The old railway pathThe walk starts by walking along the old railway path. It’s a typical railway walk here and a joy to walk along. We followed this path up past the old ICI site, which is barely visible now, but used to be an explosives storage depot. This path then leads to the gate by the roundabout outside the entrance to the airport. A place that everyone has seen but nobody investigates. This is the entrance to what used to be Prestwick Pit, which has been largely restored back to grassland.
Runway approachA track leads from the old pit site alongside the A696. This path rises up into a field and passes the outer reaches of the runway lights. We stopped here for Geoff to explain how the airport operated (He used to work with Dan Air and then became an air traffic controller). As a bonus Geoff arranged for the Emirates flight from Dubai to come in as we stood there. This is a Boeing 777 and is one of the biggest aircraft operating from Newcastle.
The Ouse BurnContinuing on, we turned a sharp right at a small stream. This small stream is a tributary of the Ouse Burn, the same one that emerges into the River Tyne about a mile East of Newcastle City centre. We return to the Ouse Burn proper later. There are no footpaths connecting to the second half of the walk, so the only option is to divert into Woolsington village. From here we crossed the Metro line, on a track called Black Lane, and then crossed the A696 again, followed by a sharp right. We then followed the footpath by the road, up to the Ouse Burn.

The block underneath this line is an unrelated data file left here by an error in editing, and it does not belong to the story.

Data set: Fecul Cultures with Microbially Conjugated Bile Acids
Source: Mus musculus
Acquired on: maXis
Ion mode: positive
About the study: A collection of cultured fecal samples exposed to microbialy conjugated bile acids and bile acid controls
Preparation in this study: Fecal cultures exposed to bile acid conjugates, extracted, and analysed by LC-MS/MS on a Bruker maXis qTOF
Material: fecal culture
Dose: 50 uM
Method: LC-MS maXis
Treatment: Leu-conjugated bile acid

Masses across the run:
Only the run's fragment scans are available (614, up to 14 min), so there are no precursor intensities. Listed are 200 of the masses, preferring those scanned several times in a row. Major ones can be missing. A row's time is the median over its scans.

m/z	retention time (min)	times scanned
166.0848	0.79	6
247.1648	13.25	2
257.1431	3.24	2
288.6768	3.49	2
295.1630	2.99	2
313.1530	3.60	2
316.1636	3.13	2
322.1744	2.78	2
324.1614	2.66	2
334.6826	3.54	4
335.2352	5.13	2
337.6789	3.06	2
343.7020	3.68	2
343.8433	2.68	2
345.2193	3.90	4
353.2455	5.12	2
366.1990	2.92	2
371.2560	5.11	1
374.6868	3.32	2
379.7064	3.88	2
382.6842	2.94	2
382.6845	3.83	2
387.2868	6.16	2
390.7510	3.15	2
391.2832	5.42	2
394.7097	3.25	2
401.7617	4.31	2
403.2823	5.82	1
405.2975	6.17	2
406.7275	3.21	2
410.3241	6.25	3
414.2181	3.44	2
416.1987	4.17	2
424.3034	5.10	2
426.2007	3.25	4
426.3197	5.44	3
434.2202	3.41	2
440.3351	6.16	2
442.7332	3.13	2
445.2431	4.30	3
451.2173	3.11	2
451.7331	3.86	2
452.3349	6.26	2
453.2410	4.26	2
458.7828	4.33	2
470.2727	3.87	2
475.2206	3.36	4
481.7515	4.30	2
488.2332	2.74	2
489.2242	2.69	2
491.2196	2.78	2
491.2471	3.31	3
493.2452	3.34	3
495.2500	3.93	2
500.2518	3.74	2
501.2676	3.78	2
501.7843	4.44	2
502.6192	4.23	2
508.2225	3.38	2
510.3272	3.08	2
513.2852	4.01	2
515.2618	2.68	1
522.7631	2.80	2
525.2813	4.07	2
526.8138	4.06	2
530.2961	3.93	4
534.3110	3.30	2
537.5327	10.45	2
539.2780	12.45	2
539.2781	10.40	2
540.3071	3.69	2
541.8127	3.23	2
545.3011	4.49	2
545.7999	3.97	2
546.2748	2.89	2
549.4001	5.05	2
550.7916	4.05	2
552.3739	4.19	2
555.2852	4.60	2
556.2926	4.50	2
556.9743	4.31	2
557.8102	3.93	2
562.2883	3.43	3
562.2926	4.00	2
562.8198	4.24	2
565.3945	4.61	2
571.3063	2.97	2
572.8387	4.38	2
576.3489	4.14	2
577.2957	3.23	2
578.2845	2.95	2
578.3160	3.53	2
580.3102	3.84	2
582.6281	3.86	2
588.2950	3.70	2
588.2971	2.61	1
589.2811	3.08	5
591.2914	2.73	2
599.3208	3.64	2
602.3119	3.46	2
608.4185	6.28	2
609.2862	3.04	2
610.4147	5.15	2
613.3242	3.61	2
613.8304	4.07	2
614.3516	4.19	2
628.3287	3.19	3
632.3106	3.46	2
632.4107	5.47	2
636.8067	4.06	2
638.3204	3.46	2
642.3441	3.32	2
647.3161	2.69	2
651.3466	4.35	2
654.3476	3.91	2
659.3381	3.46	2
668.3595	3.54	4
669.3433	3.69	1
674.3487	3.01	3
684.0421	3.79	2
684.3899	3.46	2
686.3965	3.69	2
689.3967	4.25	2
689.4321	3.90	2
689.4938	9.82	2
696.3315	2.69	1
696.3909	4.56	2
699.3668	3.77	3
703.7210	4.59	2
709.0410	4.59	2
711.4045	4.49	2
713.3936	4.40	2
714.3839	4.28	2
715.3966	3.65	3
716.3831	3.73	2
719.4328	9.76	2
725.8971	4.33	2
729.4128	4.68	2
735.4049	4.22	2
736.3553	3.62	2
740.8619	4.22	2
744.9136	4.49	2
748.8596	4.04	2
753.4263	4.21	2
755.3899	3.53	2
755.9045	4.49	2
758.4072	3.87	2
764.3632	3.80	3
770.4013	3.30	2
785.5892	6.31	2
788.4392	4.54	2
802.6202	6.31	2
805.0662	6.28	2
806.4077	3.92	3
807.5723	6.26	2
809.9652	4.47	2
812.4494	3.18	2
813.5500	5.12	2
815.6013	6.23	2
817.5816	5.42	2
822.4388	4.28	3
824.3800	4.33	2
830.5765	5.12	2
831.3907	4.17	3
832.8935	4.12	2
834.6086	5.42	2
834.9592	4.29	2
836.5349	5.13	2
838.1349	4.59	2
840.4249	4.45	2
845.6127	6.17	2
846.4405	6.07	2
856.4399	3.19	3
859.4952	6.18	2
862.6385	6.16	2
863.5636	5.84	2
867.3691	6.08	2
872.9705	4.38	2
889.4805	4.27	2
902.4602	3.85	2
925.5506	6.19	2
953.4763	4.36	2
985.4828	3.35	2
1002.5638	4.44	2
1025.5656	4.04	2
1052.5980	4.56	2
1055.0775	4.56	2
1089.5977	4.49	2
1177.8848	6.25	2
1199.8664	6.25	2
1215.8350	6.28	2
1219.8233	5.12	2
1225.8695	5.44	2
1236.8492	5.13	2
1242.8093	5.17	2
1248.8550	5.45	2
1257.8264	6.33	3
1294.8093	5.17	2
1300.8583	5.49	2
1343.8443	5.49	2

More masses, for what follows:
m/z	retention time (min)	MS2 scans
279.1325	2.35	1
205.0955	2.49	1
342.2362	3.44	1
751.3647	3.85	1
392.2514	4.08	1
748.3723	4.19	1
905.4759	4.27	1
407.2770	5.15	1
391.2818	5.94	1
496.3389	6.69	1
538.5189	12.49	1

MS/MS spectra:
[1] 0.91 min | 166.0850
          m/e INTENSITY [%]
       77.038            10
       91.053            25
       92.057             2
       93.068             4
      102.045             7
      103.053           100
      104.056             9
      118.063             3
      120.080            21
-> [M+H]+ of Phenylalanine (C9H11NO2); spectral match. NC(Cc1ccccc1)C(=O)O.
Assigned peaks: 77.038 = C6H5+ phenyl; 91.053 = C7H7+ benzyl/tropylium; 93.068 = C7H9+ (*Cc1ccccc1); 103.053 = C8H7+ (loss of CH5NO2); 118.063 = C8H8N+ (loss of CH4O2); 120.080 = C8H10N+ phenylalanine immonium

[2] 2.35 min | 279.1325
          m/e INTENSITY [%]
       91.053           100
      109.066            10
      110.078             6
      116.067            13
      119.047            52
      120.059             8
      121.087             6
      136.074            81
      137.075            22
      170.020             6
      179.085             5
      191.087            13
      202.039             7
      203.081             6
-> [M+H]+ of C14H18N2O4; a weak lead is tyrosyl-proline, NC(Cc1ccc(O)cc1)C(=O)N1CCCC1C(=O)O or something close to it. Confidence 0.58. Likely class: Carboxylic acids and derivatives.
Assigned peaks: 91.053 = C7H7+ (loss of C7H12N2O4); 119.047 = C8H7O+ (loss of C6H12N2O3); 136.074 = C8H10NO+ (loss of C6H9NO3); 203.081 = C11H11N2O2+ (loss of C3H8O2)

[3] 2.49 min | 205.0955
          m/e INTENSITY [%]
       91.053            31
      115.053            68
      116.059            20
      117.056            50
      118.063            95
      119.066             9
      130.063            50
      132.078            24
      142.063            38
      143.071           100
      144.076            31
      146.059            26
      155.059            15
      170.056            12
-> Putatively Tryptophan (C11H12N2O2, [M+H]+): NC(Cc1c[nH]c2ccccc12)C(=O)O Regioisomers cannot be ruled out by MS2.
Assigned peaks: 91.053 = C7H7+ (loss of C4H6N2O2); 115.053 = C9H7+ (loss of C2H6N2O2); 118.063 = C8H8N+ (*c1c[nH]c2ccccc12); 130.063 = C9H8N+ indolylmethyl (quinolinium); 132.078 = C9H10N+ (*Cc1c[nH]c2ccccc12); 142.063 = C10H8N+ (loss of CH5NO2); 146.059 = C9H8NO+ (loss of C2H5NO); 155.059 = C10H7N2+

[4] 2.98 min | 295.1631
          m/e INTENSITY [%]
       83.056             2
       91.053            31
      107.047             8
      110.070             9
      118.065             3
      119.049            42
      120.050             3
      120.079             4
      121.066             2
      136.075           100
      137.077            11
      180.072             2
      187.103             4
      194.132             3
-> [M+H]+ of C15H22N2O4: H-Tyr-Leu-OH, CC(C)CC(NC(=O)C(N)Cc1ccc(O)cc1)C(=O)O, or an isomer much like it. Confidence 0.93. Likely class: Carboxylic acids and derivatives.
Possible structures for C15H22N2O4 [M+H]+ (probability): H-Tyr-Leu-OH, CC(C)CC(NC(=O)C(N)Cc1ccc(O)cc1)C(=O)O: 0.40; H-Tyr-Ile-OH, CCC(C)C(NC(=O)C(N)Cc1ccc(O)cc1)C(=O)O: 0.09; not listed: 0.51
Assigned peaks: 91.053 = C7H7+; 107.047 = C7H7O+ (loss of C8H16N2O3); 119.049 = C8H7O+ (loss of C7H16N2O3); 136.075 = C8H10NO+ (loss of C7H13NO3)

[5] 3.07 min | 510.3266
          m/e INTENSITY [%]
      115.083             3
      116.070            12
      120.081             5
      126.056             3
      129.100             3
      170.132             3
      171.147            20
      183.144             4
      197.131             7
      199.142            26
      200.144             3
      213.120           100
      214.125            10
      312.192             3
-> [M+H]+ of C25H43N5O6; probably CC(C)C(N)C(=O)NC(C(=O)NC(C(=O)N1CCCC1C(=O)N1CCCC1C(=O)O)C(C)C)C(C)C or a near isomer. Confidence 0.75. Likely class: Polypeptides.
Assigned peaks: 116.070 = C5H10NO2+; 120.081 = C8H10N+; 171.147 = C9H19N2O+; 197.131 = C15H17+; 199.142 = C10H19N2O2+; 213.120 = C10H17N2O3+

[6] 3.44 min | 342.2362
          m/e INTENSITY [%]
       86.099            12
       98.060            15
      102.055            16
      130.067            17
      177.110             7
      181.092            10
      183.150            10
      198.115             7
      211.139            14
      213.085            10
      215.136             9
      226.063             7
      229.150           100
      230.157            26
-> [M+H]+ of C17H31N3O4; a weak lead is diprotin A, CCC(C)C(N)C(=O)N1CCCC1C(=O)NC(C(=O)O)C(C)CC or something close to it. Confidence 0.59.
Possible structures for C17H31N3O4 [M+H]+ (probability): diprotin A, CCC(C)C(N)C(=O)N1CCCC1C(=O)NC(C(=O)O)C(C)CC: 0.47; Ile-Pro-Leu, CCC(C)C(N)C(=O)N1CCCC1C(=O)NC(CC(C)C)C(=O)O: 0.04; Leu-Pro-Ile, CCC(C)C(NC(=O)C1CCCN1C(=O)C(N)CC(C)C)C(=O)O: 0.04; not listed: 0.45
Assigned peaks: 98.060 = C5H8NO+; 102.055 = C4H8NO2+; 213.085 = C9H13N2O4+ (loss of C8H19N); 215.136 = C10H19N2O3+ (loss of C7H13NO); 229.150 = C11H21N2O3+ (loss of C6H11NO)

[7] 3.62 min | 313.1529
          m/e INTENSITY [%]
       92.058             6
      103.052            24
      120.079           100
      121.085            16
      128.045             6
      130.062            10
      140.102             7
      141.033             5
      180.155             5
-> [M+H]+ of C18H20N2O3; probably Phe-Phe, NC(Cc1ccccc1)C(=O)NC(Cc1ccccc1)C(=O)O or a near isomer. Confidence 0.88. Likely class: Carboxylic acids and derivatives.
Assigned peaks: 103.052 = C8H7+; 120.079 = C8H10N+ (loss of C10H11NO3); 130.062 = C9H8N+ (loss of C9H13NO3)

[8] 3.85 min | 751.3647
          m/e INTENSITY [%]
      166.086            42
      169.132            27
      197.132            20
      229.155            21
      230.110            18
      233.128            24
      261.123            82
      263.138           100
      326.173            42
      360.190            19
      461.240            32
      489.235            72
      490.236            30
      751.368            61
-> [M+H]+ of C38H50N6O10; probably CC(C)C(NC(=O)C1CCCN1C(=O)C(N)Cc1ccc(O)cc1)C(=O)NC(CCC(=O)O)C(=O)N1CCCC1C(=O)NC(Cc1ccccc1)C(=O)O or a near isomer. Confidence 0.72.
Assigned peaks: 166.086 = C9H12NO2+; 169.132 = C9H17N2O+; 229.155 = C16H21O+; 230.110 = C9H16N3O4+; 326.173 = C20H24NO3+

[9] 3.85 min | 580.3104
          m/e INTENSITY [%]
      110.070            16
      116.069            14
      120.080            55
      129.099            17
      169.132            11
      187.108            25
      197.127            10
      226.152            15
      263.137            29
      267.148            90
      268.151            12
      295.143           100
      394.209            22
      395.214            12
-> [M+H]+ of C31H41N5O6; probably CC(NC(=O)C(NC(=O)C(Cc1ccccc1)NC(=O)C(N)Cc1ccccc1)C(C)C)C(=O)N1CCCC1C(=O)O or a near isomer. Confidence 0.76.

LunchWe followed a lovely track down to Callerton, where we enjoyed lunch at a conveniently placed picnic table. Continuing on, we followed the road up to Black Callerton, where we took the path through West Farm. This section is over grassy fields, so very different again from the disused railway and farm tracks we had been on. The route took us under the Western approach to Newcastle Airport, so we saw plenty more planes coming in for landing.
The return legThe final section of the walk took us from High Callerton, behind the old opencast workings and back to the disused railway. We retraced our steps back to Ponteland.
Afternoon TeaOn our return to Ponteland Methodist Church, we found that Angela had kindly set out tea, with scones and cakes. She had even made the Victoria Sponge. Martin made brownies and Chris brought fruit cake. We were all very grateful and very much enjoyed refreshments after the walk. Another lovely walk. See you on the next one. Julie and Martin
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